UPDATE 3-German industrial union calls larger work stoppages


(Adds govt paragraph 7, car association para 8, economist paras 13-14)

By Katie Allen

BERLIN, Jan 29 (Reuters) - Germany's largest industrial union, IG Metall, staged short walkouts across Germany on Thursday and called for larger stoppages in coming days to raise pressure on employers in a row over pay and working hours.

IG Metall asked 51,000 engineering workers in the state of Baden-Wuerttemberg, which traditionally leads pay negotiations for the rest of Germany, to walk out for up to three hours on Friday.

"These stoppages...should also carry on into next week," the union said in a statement.

It said Friday's action would affect carmaker Audi and auto components group Kolbenschmidt Pierburg .

Several thousand IG Metall members had already staged brief walkouts at factories across Germany during night shifts and morning shifts after an "industrial peace" period requiring it not to strike expired on Wednesday at 2300 GMT.

The walkouts come after IG Metall said it could not accept employer demands for longer working hours and an offer for less than half the four percent pay rise it is demanding for 3.5 million engineering workers.

The government has urged IG Metall to moderate its demands as employer have warned a high settlement could cost jobs. One in 10 Germans are already unemployed. The union says it wants a share of an economic recovery under way in Germany for its members.


"This wage round must focus on Germany as a location for manufacturers and for a recovery where the issue is costs rather than purchasing power. We need a wage deal that will enable the productivity trend to continue," said Bernd Gottschalk, President of German car association VDA.

Many of the firms hit by stoppages overnight were in the auto sector.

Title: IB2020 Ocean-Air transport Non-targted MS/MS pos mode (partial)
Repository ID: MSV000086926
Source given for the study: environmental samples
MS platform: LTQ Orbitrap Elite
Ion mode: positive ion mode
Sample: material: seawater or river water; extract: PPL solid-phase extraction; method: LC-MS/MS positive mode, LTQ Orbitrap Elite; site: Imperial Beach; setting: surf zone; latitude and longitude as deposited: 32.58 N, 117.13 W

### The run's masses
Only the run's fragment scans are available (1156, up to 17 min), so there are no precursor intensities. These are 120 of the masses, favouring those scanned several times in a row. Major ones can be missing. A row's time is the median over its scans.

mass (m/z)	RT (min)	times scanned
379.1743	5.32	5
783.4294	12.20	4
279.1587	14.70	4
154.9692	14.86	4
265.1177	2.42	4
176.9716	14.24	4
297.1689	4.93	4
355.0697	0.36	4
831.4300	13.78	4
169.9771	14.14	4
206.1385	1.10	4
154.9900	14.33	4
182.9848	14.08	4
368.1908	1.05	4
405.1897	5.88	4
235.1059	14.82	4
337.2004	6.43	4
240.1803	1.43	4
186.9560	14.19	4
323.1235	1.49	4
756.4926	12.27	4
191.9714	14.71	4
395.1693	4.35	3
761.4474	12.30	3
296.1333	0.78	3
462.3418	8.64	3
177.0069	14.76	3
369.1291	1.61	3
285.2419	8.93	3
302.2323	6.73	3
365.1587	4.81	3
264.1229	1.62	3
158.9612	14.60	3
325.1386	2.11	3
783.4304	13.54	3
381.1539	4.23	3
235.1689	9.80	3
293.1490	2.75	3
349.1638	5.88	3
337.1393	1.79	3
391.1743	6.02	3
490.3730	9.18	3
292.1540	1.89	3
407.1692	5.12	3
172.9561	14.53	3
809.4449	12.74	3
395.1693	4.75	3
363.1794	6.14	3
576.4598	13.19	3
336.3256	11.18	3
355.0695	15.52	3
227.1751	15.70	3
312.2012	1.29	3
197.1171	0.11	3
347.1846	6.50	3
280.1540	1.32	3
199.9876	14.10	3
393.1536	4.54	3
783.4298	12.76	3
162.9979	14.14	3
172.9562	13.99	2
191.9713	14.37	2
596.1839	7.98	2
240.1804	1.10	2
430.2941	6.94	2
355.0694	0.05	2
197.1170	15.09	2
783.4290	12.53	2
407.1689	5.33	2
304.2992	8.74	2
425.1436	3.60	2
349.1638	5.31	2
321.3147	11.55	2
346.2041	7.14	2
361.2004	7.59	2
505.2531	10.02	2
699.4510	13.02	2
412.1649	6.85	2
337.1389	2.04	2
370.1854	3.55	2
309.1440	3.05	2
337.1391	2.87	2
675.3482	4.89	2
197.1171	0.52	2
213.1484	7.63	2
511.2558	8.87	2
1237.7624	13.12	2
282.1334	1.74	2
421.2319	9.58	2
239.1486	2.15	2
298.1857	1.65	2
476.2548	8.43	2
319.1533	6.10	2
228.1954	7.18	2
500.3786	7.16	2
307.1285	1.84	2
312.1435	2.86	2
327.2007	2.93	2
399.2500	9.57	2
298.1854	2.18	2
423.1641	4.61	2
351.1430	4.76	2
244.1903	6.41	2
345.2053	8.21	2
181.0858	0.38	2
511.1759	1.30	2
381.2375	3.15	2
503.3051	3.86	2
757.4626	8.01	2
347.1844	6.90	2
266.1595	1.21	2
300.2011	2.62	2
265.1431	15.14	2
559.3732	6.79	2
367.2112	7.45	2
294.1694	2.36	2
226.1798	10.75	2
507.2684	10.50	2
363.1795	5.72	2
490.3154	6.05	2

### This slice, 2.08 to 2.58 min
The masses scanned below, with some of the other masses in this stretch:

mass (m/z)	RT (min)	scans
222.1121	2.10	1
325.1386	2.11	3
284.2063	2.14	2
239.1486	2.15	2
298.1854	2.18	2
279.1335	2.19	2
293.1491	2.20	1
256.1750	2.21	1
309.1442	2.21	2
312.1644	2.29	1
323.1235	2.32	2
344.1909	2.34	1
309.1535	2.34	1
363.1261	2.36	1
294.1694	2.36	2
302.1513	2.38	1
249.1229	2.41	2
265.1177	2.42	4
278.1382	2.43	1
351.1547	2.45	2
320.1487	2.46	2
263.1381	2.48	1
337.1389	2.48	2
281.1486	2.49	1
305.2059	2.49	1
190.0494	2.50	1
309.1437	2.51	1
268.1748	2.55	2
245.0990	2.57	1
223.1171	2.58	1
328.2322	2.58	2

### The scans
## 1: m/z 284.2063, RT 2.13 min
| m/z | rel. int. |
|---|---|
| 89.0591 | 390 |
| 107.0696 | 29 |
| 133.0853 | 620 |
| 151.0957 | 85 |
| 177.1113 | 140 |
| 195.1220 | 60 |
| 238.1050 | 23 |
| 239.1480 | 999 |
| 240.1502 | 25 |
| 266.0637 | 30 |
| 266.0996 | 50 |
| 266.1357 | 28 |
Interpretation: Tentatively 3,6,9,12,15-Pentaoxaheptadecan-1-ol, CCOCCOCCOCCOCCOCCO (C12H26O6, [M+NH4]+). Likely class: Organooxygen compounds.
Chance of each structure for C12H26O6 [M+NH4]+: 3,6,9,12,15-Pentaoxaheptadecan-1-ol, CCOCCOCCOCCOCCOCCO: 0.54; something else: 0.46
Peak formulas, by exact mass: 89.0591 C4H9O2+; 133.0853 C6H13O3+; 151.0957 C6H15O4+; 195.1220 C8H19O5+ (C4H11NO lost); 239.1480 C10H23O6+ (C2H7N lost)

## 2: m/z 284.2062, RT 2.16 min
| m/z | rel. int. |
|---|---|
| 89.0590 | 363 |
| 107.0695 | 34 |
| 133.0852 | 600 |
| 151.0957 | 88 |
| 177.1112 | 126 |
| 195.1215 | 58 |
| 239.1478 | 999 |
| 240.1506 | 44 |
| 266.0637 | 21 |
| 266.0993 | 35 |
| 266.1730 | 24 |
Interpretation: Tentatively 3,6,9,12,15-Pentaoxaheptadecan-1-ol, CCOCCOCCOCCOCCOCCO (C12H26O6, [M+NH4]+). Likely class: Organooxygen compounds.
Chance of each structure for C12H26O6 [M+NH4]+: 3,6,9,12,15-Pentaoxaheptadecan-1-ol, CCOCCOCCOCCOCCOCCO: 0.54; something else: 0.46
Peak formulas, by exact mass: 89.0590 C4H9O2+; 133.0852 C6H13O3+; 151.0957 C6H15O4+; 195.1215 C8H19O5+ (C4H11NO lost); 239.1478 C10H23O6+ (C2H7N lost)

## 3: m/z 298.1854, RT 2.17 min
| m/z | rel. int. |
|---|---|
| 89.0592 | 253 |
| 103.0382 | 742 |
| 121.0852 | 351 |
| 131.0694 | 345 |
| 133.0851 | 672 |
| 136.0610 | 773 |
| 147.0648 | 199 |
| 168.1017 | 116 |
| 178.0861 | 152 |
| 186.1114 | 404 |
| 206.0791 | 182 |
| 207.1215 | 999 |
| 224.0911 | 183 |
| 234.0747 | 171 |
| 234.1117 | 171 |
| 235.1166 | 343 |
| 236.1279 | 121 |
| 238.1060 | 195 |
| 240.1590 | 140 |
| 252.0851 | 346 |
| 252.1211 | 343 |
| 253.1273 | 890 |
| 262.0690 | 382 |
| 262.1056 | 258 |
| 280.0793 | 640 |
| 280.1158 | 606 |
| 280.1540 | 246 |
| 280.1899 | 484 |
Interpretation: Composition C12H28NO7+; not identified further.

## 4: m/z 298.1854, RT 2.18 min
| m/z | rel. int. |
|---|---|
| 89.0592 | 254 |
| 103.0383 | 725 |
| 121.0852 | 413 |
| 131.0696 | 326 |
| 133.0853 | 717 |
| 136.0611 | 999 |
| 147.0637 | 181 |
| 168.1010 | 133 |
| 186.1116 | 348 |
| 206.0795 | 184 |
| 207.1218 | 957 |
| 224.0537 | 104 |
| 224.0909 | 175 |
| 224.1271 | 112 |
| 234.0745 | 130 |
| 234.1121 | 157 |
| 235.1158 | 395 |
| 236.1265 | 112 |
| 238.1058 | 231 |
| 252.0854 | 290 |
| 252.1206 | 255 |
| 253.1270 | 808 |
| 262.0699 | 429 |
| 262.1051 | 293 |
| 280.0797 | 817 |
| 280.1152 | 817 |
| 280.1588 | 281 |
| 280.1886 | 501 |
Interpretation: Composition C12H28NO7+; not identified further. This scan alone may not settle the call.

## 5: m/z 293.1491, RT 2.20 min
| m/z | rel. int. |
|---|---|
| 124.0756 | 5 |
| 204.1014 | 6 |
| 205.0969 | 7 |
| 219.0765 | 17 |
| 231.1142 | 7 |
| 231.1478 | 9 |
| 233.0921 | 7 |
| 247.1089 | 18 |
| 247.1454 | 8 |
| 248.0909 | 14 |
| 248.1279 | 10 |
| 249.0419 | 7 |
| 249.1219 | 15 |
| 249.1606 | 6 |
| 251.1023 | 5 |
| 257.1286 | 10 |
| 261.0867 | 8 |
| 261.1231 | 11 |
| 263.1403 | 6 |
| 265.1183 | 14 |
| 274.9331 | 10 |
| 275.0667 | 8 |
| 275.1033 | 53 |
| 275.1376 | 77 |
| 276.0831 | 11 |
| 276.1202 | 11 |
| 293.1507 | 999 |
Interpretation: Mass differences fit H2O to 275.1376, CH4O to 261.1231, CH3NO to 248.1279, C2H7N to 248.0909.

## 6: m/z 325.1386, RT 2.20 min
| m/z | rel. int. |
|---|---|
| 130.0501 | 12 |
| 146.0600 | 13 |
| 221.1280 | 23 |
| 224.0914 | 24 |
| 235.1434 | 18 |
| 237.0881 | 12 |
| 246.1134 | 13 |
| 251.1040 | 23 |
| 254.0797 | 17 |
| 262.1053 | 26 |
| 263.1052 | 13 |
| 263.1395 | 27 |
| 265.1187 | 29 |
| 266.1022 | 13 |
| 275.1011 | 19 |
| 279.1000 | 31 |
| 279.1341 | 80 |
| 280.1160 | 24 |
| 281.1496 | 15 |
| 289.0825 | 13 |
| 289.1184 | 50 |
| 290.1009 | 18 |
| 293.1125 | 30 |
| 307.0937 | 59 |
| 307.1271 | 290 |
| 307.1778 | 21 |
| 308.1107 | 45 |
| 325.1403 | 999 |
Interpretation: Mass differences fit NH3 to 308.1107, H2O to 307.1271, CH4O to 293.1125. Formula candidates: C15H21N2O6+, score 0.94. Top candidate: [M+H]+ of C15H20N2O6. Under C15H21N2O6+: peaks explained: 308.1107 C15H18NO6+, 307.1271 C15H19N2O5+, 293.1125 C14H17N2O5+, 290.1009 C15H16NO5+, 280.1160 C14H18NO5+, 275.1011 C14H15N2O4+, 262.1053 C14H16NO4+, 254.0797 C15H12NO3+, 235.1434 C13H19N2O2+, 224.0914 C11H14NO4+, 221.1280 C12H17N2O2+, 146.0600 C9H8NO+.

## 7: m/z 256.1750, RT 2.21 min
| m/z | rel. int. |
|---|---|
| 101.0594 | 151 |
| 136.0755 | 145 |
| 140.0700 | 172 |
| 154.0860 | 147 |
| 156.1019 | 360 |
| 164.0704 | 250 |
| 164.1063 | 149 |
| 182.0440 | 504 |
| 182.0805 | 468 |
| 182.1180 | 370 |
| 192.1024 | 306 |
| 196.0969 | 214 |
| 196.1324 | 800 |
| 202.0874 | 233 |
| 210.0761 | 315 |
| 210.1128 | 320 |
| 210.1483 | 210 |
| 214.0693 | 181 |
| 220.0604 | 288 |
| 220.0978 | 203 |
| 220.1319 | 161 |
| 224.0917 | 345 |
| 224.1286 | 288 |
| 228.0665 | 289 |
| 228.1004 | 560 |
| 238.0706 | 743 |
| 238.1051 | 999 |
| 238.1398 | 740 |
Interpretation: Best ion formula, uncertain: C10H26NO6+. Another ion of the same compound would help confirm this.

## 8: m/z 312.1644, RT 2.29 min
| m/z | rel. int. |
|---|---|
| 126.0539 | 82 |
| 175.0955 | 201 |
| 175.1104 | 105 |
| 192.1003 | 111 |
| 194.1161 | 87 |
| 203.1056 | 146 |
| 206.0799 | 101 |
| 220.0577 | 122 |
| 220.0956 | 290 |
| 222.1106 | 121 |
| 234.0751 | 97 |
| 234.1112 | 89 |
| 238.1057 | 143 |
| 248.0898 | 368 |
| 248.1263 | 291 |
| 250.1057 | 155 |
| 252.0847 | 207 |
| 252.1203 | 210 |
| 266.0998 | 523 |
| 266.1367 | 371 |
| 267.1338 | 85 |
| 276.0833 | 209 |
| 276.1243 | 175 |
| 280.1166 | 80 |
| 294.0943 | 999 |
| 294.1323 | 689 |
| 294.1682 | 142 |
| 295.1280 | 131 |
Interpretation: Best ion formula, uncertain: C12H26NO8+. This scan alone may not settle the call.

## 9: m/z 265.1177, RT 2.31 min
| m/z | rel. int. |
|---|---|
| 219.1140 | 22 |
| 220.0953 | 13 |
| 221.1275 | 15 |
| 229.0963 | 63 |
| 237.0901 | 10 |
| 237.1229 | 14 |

A spokeswoman for one, DaimlerChrysler AG , said: "We think warning strikes send the wrong signal. They lead to completely unnecessary economic damage and endanger the competitiveness of the entire industry."

But striking workers standing in the snow outside the firm's Mercedes factory in southern Berlin said the strikes were important to show how much power the union has.

"What employers have offered us is a huge provocation. We want to make them come to the negotiating table with a reasonable offer," said 50-year-old machine operator Ali Erdogmus, shouting over the strikers' horns and whistles.

IG Metall said the stoppages should not be seen as setting the tone for the rest of the negotiations. However, economists were pessimistic.

"We expect the negotiations to proceed slowly and prolonged strikes are probable," said Deutsche Bank's Manuela Preuschl.

Wage talks were adjourned this week after employers offered IG Metall two pay rises of 1.2 percent over 27 months and asked unions to make contracts with employers more flexible so firms can vary working hours to match demand.

The union says such flexibility could result in an increase in working hours which could cause thousands of job losses and could equate to an effective pay freeze or cut if there is no accompanying wage rise.

The next round of wage talks in Baden-Wuerttemberg, where both Porsche and DaimlerChrysler are based, is scheduled for February 5.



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